Motorola Bag PhoneSince the mass adoption of the cell phone happened starting in the 1990’s, like everyone else I’ve gone through a long succession of cell phones. My very first cell phone was a Motorola bag phone. Remember those? Analog cell phones could sound surprisingly good. Of course, in fringe reception areas, the sound quality would often become quite crackly and was prone to dropped calls. Those bag phones could output up to three watts of power, so the reception could be decent depending on the area it was operating in.

The next phone I had was an early analog candy bar style phone with a nickel cadmium battery. It had a terrible standby time of only about 30 minutes. Reception was poor in part because output wattage was cut back to about ½ a watt.

After that, the next one was a more modern Nokia candy bar style phone with better battery life and was both digital and analog. Unfortunately, the digital sound in those days was pretty bad, and the analog reception suffered from vastly diminished ½ watt of power.

The next one was an updated version of the Nokia candy bar phone. It offered somewhat better performance, and a few more bells and whistles.

Cell phone number five was a folding LG camera phone that included a color LCD and was my first phone with an integrated 640 x 480 camera. The phone also had a USB port. I was able to figure out how to plug the phone into a computer and go through a very clunky process of transferring the photos from the phone’s built-in memory to the computer’s hard drive, a process that required some hacky third party software I downloaded from the Internet. Even after I replaced this phone I continued to use it for several years as an alarm clock, a function that worked quite well.

Next came my first smart phone. It was a Windows Mobile phone from HTC with a 3.5” pressure sensitive touchscreen with WiFi and 3G EVDO. It included a storable stylus and a slide-out keyboard, features I found of little practical use.

My second smartphone was another HTC phone running Windows Mobile, this time without the slide-out keyboard. It still had a 3.5” pressure-sensitive touchscreen, WiFi and 3G EVDO.

Smartphone number three was my first Android device, a Sprint Evo also manufactured by HTC. The HTC Evo  included a 4.3 inch capacitive touchscreen and the 8 megapixel rear camera was able to record 720p 30fps video, though the video sound quality suffered compared with newer devices. The HTC Evo’s biggest problem was that it had awful battery life.

Smartphone number four was a Samsung Galaxy S3. It had a 4.8 inch touchscreen and was a better performer than the Evo while offering somewhat better battery life.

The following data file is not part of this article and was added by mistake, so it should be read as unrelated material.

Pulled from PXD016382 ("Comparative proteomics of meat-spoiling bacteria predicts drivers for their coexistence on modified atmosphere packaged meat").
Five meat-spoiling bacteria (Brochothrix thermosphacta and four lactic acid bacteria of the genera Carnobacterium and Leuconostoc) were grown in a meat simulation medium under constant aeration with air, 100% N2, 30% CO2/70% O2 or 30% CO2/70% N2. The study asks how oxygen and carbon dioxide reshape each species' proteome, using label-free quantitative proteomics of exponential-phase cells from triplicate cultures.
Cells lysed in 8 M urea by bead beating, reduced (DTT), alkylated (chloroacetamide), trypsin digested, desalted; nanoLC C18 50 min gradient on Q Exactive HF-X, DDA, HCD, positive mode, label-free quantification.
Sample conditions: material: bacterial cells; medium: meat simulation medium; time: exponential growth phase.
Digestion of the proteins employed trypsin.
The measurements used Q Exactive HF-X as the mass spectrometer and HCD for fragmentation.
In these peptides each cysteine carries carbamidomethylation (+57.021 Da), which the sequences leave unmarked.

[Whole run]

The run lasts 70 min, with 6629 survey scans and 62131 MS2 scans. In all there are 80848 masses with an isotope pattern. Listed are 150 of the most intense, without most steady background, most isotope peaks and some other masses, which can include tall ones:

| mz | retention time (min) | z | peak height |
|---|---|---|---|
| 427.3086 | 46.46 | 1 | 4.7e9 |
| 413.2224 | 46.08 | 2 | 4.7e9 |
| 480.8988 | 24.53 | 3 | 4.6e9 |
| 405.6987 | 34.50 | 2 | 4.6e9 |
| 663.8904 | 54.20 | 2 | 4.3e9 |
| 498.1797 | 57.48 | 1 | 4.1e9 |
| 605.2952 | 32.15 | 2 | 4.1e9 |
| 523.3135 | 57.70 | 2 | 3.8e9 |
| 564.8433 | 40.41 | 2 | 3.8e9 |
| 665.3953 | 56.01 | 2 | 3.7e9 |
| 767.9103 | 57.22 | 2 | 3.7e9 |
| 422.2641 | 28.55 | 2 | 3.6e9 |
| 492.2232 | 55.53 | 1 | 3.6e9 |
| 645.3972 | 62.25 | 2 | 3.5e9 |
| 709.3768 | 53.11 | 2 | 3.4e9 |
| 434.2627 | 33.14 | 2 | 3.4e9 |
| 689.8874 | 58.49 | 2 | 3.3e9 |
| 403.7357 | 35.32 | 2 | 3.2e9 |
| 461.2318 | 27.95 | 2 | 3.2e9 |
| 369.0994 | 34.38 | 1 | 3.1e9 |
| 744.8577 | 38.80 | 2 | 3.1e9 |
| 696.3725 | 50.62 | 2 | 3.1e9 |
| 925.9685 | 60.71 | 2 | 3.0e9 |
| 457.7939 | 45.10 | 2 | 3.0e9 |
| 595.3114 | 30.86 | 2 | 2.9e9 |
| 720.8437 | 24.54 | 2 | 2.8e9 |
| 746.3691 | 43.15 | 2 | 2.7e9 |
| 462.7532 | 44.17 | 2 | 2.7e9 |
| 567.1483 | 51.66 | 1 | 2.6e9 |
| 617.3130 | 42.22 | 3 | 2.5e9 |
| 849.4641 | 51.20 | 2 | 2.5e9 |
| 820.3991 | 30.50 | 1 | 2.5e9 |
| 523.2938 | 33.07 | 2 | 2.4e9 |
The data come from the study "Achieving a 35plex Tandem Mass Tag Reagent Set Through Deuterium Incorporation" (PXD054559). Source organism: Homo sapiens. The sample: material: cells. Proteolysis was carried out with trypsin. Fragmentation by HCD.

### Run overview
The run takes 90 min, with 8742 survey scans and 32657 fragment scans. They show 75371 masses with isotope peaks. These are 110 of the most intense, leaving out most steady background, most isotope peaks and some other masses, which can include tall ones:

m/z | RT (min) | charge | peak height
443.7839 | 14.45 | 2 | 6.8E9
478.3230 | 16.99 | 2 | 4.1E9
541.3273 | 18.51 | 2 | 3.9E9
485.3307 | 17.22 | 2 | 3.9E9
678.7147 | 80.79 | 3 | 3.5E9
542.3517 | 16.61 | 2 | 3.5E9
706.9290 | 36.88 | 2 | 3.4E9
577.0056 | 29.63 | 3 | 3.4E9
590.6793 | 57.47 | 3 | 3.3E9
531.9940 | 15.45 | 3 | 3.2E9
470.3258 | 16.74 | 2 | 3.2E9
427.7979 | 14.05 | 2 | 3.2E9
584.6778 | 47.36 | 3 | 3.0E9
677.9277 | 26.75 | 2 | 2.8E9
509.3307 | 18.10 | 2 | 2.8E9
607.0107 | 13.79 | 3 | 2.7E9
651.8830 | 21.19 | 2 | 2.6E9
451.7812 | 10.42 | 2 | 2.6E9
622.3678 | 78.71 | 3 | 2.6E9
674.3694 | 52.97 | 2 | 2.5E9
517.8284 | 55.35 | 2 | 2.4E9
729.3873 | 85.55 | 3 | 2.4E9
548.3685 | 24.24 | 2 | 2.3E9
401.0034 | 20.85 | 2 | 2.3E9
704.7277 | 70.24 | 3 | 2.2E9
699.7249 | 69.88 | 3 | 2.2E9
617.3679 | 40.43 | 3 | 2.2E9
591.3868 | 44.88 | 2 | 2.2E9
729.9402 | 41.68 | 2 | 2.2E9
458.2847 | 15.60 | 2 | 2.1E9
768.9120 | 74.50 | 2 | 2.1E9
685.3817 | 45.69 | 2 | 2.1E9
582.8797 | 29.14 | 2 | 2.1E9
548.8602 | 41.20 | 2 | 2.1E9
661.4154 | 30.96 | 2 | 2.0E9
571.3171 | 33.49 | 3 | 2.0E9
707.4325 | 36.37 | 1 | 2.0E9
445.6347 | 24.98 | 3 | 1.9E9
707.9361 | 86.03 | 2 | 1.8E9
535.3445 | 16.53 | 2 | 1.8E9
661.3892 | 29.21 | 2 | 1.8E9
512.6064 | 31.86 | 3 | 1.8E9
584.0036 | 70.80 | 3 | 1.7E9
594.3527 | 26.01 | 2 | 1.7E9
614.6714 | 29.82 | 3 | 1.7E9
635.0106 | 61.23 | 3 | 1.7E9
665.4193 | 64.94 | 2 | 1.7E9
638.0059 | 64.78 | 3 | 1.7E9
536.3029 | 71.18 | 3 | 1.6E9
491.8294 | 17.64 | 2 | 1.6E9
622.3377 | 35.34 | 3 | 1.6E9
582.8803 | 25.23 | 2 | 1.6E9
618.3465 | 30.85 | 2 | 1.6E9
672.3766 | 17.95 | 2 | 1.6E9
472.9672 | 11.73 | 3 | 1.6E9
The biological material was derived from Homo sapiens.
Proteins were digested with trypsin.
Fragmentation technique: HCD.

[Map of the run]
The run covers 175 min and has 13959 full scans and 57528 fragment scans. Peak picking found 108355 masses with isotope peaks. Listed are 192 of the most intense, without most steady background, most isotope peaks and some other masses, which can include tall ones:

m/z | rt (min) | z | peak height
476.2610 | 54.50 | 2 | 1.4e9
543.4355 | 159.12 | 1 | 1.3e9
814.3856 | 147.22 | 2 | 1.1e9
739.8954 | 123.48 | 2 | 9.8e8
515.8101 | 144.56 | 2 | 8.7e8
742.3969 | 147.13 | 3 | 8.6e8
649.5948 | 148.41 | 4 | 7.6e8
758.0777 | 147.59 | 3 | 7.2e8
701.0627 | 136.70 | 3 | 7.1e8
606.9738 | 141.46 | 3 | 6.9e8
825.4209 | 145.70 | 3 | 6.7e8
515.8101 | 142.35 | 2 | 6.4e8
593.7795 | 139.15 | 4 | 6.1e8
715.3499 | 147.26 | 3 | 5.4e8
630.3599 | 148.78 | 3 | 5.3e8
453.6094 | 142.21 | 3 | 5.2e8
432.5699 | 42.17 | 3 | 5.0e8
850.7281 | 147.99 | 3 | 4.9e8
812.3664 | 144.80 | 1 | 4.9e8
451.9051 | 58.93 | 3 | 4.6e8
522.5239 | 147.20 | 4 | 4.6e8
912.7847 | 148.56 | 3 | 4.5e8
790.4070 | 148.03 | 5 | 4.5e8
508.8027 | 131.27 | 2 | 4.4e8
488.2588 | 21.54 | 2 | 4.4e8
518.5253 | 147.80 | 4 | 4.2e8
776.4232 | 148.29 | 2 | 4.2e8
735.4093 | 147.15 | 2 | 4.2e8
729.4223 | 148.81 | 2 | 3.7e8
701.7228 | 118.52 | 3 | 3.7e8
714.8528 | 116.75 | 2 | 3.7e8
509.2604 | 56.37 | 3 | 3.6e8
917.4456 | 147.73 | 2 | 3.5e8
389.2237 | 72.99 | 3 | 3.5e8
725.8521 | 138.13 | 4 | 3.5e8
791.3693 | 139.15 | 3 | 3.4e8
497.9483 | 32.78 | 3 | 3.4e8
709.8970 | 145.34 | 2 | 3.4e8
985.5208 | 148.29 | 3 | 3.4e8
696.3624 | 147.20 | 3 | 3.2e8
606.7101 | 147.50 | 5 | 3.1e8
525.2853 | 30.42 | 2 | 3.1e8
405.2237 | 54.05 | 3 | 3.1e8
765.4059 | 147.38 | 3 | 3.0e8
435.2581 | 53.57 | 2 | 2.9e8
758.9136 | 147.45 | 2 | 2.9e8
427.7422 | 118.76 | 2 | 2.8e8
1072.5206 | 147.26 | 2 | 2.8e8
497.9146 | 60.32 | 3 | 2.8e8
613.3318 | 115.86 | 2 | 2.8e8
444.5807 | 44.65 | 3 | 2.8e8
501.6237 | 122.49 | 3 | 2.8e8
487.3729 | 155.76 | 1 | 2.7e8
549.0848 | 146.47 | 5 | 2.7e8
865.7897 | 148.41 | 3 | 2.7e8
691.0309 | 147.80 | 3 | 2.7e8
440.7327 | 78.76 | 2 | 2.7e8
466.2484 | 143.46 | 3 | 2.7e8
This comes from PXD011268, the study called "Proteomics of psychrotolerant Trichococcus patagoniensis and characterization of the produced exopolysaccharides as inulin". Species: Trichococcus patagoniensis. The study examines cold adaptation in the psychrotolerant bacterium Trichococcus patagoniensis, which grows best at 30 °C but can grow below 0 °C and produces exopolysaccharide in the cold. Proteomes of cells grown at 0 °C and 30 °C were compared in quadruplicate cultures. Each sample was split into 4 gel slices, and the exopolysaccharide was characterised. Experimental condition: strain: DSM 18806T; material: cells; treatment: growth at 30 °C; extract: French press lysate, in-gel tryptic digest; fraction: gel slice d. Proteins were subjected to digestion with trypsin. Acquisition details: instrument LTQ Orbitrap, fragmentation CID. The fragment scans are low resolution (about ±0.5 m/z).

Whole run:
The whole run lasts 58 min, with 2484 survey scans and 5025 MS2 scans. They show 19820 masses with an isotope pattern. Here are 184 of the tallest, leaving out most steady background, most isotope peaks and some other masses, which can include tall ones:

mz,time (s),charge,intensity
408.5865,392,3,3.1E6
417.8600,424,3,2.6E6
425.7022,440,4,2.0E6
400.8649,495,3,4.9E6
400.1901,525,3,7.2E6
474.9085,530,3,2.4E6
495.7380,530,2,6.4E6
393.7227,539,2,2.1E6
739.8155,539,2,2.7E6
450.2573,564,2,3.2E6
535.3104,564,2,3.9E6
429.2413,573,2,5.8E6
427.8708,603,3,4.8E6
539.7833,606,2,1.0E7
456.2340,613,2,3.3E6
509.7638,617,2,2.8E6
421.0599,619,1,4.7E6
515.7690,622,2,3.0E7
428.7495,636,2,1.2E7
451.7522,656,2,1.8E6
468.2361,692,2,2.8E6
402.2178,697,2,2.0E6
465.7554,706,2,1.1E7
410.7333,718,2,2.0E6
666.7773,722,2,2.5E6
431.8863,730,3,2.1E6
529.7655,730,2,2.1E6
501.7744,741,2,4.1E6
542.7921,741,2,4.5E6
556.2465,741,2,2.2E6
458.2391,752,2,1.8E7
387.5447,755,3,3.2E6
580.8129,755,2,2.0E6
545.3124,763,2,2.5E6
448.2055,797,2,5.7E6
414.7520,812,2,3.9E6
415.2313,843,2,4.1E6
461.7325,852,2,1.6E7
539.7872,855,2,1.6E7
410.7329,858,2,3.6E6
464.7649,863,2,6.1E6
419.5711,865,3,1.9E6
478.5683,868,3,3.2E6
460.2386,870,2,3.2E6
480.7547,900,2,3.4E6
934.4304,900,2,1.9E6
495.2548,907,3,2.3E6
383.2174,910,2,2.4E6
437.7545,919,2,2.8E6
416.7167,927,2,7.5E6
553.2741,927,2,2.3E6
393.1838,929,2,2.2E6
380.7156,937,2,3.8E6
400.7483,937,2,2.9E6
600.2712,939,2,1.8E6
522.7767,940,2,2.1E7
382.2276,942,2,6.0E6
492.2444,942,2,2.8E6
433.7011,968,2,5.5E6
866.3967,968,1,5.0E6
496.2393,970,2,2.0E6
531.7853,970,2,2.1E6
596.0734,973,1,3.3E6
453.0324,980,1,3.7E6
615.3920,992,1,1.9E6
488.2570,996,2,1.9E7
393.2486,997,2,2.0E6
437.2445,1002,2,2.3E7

Smartphone number five was a Samsung Galaxy Note 3. The Note 3 had a 5.7” 1080p touchscreen and offered great battery life. The Note 3 can record 4k video. The Note 3 has great stereo video sound. Many Note 3’s remain in use today.

The next, and my current smartphone is a Samsung Galaxy Note 4. I really like the Note 4. It has great battery life, fantastic performance and a Quad HD 5.7” touchscreen.

With cell phone number eleven, I find myself in a bit of a quandary regarding where do I go from the Note 4? Three of the Note 4 features I find extremely important, besides the 5.7” screen size, are the integrated Micro SD Card slot, the ability to do fast charging, and the user replaceable battery.

The fast charging feature is game-changing. If I have forgotten to plug the phone in or I find the battery is low, I can plug the phone in and quickly goose the battery. The Note 4 will charge from zero up to fifty percent in only thirty minutes which is incredibly handy. Even a quick 10 or 15 minute charge can be extremely useful in pushing the battery percentage back up to a higher level.

I recently experienced a suddenly failing battery in my Note 4. I was able to buy a high-quality replacement battery via Amazon and I’m back in business. If I had a phone such as the Note 5 with a non-user-replaceable battery, I would be forced to make an inconvenient trip to my phone provider.

I am inclined to simply keep the Note 4 that I have indefinitely. After all, it has everything that I demand. There’s nothing to be gained by switching to the Note 5 or later, and the user-replaceable battery to be lost.


Keep In Touch with GoTenna at CES



goTenna LogoThere are still parts of the country where there is no mobile (cell) phone coverage. There are those who would say this is a good thing, especially when it comes to wildness areas and places of outstanding beauty. However, there are times when it’s good to be able to get in touch with others when out hiking or skiing, especially if people get separated. Aylee talks about the great outdoors with Jorge Perdoma, co-founder of goTenna, about their solution to this problem.

goTenna is a small radio transceiver that pairs with smartphones to provide point-to-point communication when there’s no cell tower in range. It’s a bit like converting your phone into a walkie-talkie but with modern features like text and GPS. The goTenna app on the smartphone works with the goTenna itself to handle all the communication and the transceiver doesn’t need to be in the hand at all – it can be stashed in the outer pocket of a backpack. Range is anywhere from a mile to a couple of miles depending on the environment.

The goTenna has been shipping for a few months and it’s US$200 for a pair of units from goTenna.

Aylee Nielsen is a video producer at F5 Live: Refreshing Technology.